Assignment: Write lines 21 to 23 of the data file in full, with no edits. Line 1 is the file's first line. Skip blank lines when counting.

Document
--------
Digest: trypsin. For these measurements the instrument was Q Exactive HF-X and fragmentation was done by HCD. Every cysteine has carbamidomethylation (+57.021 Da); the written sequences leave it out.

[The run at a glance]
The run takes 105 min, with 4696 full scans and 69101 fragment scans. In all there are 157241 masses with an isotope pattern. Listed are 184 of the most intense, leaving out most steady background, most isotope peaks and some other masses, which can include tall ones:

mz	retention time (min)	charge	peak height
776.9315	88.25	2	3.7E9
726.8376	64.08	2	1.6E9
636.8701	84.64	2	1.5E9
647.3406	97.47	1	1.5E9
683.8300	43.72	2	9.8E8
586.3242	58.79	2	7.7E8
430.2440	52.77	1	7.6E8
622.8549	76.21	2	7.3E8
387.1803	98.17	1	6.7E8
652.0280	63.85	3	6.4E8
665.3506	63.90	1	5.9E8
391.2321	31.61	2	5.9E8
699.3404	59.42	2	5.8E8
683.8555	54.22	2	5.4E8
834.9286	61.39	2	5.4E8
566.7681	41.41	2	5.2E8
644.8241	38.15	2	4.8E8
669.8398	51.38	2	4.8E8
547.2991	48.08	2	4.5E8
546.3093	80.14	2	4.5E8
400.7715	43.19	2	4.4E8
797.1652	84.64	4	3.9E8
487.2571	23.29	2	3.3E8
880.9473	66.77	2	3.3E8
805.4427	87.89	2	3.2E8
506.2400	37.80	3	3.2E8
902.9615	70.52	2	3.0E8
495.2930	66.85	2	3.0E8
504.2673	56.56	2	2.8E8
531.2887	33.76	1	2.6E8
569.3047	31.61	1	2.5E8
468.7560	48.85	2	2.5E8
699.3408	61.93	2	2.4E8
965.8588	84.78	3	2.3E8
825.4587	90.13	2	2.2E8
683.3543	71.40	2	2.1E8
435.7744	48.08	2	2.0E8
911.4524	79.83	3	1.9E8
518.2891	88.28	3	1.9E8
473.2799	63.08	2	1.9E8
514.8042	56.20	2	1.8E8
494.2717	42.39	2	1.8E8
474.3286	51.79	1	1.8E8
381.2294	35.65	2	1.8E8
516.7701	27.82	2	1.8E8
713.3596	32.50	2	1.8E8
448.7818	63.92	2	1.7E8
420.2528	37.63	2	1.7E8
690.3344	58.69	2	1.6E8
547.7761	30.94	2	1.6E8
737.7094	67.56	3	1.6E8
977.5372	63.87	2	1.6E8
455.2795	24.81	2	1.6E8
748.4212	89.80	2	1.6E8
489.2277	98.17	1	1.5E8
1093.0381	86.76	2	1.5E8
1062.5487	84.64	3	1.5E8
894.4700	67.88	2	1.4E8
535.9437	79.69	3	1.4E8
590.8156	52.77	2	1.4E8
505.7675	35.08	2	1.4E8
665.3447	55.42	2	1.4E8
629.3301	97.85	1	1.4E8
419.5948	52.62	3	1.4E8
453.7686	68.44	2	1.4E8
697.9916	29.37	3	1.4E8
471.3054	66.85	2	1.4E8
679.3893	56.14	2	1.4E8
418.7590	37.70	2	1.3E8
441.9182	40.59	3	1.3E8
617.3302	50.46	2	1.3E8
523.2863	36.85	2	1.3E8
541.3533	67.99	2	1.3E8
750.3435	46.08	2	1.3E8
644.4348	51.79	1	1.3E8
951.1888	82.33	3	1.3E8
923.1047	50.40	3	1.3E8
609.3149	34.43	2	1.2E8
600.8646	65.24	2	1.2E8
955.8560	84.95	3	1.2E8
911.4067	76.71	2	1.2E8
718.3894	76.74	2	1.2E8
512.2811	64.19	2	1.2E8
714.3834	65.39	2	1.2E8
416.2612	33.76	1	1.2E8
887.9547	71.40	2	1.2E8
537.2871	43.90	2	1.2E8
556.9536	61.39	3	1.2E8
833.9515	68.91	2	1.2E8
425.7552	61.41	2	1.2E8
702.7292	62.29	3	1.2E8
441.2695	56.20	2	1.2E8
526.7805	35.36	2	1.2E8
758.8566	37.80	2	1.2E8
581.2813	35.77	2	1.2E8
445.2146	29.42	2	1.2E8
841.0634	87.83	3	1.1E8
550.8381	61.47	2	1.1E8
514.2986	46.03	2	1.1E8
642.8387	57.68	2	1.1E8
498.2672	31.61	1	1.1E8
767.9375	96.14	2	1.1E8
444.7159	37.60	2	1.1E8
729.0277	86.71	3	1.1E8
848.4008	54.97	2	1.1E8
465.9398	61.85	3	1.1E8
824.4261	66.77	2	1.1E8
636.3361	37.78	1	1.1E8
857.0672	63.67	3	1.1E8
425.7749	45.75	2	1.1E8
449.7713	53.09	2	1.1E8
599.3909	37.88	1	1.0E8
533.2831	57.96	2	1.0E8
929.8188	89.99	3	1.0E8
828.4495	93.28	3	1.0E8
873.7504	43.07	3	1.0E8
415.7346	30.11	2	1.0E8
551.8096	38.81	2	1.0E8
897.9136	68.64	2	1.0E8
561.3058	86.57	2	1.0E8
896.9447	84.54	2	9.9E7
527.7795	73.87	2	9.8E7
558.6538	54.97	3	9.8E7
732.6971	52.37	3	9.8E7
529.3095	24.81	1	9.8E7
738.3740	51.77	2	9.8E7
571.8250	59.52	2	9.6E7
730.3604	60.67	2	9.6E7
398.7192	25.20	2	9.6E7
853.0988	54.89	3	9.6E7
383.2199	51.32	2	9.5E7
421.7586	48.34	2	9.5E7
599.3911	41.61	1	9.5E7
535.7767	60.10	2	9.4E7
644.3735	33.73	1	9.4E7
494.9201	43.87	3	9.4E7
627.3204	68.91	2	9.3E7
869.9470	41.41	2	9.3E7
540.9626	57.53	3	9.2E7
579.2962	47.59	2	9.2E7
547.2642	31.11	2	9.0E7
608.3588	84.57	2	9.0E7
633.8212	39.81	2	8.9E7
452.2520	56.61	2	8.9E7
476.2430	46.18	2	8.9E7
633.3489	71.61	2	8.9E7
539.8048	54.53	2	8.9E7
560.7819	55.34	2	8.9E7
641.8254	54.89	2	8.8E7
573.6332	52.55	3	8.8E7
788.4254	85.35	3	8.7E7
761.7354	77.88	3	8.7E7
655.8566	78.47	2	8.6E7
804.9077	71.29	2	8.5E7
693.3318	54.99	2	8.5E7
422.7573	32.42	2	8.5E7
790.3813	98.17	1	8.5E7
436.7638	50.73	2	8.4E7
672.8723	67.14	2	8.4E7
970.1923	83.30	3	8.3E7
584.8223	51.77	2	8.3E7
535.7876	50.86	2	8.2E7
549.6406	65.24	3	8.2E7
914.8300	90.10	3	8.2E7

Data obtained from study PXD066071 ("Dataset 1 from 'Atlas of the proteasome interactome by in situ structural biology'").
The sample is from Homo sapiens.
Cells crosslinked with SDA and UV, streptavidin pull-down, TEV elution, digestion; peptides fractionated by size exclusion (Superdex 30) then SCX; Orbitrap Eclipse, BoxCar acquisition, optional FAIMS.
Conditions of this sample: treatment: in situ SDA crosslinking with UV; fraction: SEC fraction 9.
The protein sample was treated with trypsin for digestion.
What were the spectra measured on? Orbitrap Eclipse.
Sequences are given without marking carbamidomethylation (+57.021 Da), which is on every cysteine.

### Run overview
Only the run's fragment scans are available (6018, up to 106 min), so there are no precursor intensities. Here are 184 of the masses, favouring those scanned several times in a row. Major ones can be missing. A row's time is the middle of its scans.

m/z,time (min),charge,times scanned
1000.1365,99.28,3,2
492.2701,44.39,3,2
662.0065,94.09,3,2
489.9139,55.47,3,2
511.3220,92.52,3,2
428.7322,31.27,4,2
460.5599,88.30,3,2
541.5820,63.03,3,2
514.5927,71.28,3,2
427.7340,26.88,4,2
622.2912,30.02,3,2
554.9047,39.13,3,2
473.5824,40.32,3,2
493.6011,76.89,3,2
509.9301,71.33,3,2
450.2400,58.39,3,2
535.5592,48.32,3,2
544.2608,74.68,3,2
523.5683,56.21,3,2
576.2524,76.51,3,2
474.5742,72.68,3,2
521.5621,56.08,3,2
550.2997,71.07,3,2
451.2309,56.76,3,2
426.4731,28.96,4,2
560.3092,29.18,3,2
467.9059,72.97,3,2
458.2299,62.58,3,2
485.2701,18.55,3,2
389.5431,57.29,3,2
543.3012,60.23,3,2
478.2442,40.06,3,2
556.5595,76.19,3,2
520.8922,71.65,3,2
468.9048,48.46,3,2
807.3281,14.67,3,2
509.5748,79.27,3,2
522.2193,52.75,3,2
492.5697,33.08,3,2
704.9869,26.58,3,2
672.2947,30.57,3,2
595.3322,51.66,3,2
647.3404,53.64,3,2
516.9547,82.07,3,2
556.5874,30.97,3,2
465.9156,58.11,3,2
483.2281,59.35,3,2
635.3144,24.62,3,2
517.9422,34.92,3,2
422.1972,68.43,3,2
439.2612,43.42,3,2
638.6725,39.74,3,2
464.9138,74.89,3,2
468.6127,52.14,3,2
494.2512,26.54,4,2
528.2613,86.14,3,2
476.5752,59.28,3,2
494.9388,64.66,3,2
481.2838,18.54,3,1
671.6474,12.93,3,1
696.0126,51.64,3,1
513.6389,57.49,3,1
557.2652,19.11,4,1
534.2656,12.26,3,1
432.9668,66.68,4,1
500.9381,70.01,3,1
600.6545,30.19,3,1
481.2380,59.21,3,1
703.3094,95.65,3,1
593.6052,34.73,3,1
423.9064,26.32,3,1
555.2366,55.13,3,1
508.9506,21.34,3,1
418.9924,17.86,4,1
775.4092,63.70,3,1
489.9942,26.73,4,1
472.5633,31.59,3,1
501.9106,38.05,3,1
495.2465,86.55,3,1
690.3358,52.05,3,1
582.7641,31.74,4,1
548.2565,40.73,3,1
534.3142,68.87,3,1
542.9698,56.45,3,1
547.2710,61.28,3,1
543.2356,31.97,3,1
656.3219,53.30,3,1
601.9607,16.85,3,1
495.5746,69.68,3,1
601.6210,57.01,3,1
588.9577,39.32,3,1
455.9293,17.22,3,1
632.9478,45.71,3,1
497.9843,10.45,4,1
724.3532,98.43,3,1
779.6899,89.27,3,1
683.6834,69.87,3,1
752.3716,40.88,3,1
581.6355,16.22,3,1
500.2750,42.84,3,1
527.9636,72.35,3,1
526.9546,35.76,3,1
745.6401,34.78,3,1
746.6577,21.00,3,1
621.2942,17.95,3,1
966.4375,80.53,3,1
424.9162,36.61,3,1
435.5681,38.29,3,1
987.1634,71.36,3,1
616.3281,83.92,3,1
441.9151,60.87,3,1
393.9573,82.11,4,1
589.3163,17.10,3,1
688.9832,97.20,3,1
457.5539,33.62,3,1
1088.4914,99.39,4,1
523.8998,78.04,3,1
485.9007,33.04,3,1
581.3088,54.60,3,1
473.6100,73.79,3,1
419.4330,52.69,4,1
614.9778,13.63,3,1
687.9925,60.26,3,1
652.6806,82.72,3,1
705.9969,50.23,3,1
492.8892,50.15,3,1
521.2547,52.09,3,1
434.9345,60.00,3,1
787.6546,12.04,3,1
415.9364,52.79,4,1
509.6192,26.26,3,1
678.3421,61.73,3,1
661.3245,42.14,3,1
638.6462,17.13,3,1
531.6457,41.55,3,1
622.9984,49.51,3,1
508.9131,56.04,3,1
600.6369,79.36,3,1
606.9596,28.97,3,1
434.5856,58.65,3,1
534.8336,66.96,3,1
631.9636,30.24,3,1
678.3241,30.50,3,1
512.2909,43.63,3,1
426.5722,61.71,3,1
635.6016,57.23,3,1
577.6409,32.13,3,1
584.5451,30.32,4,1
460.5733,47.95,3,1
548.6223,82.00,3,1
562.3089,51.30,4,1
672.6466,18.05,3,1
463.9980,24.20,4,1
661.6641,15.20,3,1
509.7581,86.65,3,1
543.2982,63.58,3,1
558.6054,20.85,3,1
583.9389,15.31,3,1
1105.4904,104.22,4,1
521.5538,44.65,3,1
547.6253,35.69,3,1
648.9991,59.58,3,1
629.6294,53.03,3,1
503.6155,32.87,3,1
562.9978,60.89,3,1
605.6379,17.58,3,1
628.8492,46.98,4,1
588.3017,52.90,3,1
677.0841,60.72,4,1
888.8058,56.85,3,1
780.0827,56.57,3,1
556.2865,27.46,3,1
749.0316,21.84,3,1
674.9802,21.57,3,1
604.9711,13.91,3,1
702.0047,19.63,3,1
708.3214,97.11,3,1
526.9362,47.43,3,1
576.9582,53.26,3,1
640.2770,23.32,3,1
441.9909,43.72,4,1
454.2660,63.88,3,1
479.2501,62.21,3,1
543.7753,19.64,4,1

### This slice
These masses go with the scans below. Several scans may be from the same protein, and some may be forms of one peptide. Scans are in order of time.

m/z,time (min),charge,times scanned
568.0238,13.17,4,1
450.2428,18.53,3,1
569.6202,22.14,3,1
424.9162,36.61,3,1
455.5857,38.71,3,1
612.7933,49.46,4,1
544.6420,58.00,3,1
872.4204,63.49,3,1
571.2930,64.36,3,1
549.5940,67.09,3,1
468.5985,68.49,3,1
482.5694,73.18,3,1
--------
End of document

644.8241	38.15	2	4.8E8
669.8398	51.38	2	4.8E8
547.2991	48.08	2	4.5E8